Home > Test Drives > 2002 Mazda Truck

2002 Mazda Truck

    How’s this for a no-nonsense name: the Mazda Truck.
Mazda stopped naming its pickups the B-series this year, instead opting for the strangely simple “Truck” moniker. It’s a straightforward, surprisingly plain and almost cool approach — just like the truck itself.

Based on the Ford Ranger, Mazda’s Truck offers an automotive buffet of options and packages that range from cheap and stripped-down to fancy and powerful. You can get two- or four-wheel drive, a regular cab or four-door Cab Plus, and a choice of three engines. It’s perfect if you like your trucks a la carte.
Strangely enough, Mazda’s still hanging onto those B-series numbers in a small way. It’s designated each package with a different name, beginning with the base-model B-2300 Truck.
Starting just under $13,000, the two-wheel drive B-2300 comes with a 2.3-liter four-cylinder engine, five-speed manual transmission and the bare essentials. You can upgrade to air conditioning, cloth seats, stylish wheels, carpeting and a CD player for around $1,600 .
The B-3000 Dual Sport, still two-wheel drive, steps up to a 3.0-liter V6 engine and nicer suspension. Air conditioning, color-matched bumpers and a terrific stereo come standard in either regular cab (around $15,500) and Cab Plus (just under $18,000) varieties.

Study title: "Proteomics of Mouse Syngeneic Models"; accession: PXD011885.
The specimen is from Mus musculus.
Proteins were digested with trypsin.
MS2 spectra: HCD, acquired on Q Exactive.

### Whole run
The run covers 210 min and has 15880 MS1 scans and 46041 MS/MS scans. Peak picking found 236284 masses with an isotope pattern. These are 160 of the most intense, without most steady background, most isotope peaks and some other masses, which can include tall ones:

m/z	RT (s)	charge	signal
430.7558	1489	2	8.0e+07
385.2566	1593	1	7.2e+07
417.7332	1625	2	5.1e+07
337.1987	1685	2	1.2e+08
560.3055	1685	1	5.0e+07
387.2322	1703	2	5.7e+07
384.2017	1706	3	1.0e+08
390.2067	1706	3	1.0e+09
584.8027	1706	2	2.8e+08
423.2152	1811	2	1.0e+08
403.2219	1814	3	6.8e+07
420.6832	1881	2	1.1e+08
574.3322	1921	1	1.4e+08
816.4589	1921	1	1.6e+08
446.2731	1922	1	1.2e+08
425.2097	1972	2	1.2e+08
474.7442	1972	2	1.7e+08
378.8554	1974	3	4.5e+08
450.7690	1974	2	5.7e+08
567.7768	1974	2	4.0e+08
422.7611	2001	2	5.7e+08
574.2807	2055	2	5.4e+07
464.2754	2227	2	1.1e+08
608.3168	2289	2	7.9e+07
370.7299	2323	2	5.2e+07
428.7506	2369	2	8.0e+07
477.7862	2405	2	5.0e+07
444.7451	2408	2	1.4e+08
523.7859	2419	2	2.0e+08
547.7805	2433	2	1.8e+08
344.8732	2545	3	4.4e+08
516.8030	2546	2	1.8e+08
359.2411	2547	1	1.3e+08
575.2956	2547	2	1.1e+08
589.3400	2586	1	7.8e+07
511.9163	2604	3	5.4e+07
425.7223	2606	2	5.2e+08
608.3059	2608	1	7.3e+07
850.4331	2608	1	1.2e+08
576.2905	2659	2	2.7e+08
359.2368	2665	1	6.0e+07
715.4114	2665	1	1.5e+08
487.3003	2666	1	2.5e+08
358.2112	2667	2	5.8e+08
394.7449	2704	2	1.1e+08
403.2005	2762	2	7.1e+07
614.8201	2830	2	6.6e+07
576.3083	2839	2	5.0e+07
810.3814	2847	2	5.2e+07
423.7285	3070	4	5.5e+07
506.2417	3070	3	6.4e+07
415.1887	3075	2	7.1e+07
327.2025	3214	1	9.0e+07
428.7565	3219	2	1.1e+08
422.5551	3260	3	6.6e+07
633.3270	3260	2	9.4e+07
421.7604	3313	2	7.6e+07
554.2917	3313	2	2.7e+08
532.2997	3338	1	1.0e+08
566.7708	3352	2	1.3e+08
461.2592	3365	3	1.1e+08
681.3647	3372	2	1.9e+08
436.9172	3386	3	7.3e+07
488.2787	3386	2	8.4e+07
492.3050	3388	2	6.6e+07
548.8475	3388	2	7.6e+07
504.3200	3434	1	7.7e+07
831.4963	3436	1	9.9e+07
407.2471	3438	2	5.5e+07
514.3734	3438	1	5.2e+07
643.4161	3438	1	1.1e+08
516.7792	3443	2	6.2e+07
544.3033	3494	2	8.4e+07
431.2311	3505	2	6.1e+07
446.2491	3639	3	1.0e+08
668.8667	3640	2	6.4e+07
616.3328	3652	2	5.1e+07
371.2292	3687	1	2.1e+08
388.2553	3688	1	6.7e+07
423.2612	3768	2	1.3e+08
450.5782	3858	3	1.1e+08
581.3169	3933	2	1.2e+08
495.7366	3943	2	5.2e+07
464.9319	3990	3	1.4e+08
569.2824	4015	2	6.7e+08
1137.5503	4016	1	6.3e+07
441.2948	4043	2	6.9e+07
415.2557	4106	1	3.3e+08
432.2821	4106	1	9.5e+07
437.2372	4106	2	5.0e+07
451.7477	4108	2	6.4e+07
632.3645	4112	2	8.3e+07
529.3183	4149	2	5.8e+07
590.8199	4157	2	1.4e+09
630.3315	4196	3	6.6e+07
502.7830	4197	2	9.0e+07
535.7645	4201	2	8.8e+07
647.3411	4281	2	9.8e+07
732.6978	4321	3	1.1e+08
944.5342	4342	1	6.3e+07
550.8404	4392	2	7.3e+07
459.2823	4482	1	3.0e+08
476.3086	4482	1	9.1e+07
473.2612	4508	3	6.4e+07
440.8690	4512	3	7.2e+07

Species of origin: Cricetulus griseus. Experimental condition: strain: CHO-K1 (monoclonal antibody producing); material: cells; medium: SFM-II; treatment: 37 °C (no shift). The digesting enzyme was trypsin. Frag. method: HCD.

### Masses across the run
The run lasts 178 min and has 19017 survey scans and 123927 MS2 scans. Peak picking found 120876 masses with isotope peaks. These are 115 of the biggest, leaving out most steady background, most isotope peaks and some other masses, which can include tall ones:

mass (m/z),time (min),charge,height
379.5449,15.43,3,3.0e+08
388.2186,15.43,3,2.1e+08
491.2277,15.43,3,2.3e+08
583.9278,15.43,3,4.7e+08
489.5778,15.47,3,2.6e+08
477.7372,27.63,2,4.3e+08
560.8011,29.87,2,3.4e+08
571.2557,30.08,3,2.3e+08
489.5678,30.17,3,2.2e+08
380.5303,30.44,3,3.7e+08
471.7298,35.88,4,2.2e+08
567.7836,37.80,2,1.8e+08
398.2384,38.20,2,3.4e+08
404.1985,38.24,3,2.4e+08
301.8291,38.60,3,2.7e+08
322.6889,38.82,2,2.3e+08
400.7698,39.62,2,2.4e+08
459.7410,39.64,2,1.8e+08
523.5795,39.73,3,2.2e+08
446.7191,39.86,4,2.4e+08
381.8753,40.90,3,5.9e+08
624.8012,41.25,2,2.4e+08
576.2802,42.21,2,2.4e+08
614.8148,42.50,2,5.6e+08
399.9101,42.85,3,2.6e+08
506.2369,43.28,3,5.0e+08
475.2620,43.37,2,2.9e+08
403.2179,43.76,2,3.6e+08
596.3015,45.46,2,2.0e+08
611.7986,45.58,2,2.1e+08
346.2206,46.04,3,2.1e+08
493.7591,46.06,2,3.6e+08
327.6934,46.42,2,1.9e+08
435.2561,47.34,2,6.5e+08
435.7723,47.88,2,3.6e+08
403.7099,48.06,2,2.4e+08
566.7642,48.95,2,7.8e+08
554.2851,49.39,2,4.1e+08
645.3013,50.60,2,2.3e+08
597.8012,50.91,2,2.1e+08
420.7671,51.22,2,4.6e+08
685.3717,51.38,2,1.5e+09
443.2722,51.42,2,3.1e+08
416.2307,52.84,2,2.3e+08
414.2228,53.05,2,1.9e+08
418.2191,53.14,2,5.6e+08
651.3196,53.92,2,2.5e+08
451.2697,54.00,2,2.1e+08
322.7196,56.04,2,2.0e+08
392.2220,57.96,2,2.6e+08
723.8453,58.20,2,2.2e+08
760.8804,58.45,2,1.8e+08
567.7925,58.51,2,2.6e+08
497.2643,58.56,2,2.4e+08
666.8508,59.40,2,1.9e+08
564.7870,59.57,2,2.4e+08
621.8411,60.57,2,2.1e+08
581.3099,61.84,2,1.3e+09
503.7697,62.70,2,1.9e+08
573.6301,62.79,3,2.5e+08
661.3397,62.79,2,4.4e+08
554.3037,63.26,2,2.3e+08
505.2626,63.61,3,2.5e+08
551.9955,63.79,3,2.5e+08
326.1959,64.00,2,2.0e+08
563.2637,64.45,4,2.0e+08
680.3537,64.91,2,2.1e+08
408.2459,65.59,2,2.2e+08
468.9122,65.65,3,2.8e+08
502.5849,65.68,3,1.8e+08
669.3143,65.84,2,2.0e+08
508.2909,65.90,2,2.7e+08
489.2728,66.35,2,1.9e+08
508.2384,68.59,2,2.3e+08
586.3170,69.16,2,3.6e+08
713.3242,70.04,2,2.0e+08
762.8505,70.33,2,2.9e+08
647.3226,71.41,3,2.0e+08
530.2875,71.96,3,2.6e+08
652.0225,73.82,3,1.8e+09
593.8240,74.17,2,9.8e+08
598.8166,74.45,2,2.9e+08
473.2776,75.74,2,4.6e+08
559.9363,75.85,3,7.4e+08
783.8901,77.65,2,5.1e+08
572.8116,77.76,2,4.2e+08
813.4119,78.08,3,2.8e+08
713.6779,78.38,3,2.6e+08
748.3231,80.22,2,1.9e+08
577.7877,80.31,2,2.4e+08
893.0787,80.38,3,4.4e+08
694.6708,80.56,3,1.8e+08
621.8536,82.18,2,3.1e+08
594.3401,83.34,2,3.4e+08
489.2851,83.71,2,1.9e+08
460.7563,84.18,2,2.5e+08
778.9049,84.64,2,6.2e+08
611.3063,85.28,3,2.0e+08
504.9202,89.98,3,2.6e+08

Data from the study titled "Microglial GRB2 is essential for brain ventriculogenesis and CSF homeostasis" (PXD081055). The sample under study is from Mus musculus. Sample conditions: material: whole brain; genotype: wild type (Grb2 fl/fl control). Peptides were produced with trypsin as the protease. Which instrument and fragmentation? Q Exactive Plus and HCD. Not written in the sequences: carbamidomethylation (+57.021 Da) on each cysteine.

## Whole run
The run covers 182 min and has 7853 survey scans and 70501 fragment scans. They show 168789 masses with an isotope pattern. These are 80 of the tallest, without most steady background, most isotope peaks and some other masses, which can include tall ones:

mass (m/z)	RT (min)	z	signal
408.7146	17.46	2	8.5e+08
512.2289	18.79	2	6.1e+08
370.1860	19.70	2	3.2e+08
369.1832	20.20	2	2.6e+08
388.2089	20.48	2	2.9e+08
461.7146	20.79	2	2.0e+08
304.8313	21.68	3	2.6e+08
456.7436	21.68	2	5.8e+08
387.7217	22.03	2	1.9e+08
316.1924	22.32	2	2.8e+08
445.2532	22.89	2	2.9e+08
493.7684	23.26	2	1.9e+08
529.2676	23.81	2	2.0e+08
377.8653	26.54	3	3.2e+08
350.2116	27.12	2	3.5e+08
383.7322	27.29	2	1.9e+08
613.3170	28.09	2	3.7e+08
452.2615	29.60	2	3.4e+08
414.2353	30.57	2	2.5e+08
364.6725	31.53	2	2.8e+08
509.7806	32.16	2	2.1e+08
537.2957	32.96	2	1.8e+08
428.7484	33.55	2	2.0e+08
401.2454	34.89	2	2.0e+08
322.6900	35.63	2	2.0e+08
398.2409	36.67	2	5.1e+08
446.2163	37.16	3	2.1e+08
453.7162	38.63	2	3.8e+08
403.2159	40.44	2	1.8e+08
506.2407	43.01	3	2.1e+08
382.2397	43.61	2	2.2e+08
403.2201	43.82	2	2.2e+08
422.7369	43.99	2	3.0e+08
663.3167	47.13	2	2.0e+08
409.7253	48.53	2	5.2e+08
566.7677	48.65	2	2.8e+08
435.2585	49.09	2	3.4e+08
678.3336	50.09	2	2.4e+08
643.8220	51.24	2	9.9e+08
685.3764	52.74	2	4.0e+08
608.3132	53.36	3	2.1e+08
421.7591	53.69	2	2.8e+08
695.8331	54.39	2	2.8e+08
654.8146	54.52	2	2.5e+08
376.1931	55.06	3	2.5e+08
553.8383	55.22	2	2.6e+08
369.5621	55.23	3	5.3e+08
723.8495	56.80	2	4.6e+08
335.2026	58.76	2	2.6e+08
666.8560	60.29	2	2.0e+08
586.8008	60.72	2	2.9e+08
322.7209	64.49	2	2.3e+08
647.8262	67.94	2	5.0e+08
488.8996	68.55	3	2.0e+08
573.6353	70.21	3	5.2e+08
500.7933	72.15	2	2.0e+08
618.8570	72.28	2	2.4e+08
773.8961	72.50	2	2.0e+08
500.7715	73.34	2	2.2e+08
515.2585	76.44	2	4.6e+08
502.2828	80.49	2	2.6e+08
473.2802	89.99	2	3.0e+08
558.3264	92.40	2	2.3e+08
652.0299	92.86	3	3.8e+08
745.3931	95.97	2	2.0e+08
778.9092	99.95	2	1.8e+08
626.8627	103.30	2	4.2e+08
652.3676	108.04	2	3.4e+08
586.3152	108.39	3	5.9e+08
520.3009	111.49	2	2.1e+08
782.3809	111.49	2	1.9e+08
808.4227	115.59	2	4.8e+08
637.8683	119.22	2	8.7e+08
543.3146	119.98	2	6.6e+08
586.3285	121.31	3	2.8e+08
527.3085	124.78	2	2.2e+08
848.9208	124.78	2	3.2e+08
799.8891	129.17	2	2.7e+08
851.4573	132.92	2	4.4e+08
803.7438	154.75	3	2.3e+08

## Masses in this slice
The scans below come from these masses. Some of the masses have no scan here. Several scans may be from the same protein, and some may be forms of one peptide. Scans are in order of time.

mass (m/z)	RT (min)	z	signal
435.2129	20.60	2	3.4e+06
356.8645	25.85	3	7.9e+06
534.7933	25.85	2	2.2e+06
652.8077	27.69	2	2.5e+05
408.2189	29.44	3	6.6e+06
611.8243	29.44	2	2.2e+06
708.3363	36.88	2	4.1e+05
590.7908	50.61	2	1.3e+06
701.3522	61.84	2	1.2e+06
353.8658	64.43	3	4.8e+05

Mazda’s top two-wheel drive model, the B-4000 Dual Sport, shares a class-leading 4.0-liter V6 engine with the Ranger to make a gaudy 206 horsepower. The $19,685 package only comes with a four-door cabin, but it includes a larger fuel tank and a trailer hitch.
Four-wheel drive is offered in the two-door B-3000 and the B-4000, which tops the lineup at roughly $22,500.
The Truck’s performance and comfort depend largely on which version you choose, but there was little to complain about in my four-wheel drive B-4000 test model. It was as quiet and refined as anyone could expect in a bred-for-battle truck with a rugged frame and big engine.
That top-of-the-line powerplant is more than adequate for both highway acceleration and off-road torque on demand. Its dual overhead cam design produces smooth power and a pleasant sound, while the four-wheel drive system could engage with the flick of a switch for those really tough situations.
Style-wise, the simple-looking Truck doesn’t have the intimidating presence of a pro football linebacker like some of its competitors, including the brawny Toyota Tacoma and wild-child Nissan Frontier. Instead, it looks more smooth and refined like the big American trucks, with sweeping curves and subdued bulges.
The Truck has a nice interior with a three-person bench seat in regular-cab models, while Cab Plus versions come with two small, sideways-facing, foldaway seats in the back. Controls are simple to operate and read.
Overall, the Truck builds on the success of Ford’s Ranger while adding a unique style and nice variety of options to fit many budgets and uses. It also offers class-leading power for heavy-duty hauling in a small truck, or simply for bragging rights.
Just like its new name, the Truck does its job without any fluff. 

Categories: Test Drives Tags: , , , , , ,
  1. No comments yet.
  1. No trackbacks yet.
You must be logged in to post a comment.